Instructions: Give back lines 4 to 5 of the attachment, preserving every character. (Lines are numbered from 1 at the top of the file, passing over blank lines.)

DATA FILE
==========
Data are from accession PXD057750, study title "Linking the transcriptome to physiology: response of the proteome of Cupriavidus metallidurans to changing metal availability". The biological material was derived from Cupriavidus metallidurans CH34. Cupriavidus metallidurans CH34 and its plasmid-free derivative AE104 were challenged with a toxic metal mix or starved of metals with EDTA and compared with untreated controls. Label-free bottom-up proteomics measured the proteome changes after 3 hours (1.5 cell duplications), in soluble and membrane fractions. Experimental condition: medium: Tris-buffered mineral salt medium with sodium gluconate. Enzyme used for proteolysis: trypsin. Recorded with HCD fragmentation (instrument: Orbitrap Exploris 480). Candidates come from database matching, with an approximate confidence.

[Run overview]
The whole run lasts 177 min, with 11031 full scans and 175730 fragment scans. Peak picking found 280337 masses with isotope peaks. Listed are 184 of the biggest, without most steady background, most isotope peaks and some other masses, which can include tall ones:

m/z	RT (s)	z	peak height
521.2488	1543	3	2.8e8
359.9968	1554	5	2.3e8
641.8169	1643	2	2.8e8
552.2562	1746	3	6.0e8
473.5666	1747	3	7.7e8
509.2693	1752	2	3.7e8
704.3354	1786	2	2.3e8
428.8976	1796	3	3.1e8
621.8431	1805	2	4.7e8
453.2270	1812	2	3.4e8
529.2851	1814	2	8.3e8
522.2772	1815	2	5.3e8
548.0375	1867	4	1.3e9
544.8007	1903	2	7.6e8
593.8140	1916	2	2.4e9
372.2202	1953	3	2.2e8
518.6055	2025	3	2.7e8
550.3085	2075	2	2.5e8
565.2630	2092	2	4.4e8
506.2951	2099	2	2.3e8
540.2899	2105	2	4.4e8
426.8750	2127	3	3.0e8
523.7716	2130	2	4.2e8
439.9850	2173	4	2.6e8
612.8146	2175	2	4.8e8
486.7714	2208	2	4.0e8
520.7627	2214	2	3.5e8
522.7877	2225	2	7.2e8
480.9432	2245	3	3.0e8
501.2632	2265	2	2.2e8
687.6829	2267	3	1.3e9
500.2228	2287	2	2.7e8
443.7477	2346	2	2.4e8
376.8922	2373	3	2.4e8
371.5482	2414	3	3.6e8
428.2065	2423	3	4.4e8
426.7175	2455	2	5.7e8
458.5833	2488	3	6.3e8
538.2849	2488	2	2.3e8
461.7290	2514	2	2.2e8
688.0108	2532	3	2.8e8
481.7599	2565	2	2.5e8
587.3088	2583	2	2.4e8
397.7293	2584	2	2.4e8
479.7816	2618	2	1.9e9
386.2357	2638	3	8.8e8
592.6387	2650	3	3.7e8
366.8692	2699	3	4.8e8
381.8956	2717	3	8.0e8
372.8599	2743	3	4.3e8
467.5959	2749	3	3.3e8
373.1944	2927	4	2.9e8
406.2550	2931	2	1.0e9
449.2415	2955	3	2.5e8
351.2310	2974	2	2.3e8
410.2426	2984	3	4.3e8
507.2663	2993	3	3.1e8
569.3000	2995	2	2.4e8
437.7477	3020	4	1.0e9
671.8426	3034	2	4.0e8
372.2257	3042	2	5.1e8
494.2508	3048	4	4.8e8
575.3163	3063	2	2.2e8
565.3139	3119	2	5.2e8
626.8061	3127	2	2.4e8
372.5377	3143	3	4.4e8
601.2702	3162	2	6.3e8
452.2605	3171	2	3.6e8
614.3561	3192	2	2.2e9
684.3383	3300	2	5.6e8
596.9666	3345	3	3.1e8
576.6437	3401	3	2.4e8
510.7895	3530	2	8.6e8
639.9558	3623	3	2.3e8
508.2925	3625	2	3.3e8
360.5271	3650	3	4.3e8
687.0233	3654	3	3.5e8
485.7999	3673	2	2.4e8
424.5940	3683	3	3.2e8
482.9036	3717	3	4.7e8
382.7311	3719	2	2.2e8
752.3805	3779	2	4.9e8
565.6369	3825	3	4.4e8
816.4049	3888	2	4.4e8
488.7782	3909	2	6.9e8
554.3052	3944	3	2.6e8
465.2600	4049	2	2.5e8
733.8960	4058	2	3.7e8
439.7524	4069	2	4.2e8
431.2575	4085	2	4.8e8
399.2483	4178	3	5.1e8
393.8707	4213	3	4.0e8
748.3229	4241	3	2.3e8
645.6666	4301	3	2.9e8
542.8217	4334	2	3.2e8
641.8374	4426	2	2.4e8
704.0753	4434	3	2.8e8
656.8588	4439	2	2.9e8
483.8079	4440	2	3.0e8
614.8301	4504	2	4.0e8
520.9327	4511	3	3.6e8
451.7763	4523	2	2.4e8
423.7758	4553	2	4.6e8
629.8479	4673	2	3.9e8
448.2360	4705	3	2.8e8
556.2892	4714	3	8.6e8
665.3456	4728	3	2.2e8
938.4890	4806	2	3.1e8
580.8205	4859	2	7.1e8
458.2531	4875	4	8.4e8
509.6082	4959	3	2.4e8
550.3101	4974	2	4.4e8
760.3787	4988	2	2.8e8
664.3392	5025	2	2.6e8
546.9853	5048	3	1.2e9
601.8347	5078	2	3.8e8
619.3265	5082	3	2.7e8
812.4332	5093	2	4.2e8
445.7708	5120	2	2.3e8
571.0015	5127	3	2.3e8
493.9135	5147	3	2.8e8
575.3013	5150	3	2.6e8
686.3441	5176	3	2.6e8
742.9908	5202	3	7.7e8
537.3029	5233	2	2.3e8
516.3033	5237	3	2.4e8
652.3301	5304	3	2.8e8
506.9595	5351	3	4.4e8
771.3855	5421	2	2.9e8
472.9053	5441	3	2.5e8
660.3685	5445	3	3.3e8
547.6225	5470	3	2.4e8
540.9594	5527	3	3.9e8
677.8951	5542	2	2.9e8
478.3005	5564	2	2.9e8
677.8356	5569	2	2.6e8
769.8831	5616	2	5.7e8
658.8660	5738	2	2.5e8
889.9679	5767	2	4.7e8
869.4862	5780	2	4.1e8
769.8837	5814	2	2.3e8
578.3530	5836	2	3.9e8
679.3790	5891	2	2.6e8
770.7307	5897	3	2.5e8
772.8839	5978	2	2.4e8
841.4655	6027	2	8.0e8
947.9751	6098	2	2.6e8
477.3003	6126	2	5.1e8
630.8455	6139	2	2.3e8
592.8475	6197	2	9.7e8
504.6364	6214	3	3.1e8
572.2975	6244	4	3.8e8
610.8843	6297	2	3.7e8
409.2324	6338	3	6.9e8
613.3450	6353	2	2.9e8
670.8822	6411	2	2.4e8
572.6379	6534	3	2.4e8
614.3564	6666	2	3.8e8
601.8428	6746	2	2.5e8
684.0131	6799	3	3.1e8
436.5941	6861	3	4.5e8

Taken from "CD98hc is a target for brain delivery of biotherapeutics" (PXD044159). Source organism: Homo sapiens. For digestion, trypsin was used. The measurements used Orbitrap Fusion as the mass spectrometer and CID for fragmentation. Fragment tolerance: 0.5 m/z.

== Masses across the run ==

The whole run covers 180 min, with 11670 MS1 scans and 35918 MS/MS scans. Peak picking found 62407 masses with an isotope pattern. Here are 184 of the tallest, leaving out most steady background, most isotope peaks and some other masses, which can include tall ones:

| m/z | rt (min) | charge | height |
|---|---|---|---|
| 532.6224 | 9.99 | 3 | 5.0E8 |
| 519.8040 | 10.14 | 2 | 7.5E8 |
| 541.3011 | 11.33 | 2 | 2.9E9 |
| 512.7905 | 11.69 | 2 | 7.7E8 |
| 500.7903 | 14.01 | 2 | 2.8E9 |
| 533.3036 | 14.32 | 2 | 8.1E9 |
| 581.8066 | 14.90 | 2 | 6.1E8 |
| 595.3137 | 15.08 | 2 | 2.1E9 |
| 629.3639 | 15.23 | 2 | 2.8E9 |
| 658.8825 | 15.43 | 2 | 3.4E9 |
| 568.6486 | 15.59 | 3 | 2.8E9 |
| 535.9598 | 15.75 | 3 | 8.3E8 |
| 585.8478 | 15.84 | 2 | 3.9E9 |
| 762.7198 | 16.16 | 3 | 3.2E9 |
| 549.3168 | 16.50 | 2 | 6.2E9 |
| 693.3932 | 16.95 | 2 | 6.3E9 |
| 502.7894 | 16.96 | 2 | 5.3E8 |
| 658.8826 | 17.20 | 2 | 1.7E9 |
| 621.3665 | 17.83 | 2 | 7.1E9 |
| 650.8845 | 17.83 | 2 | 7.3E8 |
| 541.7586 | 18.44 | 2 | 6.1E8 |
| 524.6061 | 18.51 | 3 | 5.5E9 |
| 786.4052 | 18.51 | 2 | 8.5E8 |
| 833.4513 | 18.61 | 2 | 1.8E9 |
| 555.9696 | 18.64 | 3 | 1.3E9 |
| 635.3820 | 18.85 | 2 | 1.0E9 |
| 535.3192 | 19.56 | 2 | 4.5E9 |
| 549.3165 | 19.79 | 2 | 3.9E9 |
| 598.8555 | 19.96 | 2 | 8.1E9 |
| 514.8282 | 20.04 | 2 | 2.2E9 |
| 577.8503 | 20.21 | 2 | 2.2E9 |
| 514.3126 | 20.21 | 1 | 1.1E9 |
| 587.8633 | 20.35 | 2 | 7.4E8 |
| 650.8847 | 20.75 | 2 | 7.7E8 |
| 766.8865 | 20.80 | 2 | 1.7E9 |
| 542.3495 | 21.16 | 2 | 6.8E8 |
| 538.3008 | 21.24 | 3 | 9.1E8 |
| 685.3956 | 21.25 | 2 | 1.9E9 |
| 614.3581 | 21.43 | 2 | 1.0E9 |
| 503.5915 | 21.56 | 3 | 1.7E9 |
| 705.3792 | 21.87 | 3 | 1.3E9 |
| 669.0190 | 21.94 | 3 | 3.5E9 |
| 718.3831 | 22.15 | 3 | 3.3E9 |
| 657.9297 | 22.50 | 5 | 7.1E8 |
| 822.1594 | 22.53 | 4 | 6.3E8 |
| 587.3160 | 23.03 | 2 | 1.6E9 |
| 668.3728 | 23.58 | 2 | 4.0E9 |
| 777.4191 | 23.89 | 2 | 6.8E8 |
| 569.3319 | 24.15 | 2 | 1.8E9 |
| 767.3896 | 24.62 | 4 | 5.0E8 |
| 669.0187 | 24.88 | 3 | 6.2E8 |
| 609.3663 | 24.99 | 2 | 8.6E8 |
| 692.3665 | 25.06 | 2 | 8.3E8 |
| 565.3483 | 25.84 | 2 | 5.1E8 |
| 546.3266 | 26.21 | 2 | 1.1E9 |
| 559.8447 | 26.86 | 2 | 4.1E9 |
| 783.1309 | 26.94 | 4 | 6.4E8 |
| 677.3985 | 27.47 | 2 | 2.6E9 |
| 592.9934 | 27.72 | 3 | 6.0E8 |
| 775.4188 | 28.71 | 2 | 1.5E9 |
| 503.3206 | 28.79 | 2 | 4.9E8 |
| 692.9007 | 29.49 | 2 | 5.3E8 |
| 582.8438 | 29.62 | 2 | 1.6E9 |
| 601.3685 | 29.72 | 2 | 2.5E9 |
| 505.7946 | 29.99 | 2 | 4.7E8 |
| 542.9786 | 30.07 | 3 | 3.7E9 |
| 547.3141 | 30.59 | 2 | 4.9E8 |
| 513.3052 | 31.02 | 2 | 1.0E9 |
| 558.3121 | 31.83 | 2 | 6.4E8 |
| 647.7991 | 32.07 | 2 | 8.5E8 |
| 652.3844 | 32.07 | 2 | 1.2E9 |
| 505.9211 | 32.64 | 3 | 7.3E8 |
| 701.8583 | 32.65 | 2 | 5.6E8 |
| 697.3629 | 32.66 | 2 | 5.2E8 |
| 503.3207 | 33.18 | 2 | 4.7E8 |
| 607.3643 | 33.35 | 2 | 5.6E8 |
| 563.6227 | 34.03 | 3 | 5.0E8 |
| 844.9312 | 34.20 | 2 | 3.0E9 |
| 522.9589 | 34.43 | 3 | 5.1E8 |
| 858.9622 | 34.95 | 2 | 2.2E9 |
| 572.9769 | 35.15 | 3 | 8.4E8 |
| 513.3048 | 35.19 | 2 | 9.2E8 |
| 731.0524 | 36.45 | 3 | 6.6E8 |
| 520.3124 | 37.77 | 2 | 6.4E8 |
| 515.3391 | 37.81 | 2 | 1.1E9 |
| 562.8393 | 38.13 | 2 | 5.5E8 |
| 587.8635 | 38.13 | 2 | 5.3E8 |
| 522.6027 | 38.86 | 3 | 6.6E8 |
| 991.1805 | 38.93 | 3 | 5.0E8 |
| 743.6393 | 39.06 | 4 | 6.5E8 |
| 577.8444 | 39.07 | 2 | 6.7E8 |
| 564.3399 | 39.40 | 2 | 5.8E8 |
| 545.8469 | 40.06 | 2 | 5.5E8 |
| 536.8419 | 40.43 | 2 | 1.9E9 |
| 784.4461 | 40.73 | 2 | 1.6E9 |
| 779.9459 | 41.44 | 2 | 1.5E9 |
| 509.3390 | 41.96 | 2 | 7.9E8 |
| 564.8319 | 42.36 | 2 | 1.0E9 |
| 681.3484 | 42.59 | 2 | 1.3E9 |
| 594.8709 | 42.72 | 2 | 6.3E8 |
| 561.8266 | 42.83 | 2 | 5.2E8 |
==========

m/z	RT (s)	z	peak height
521.2488	1543	3	2.8e8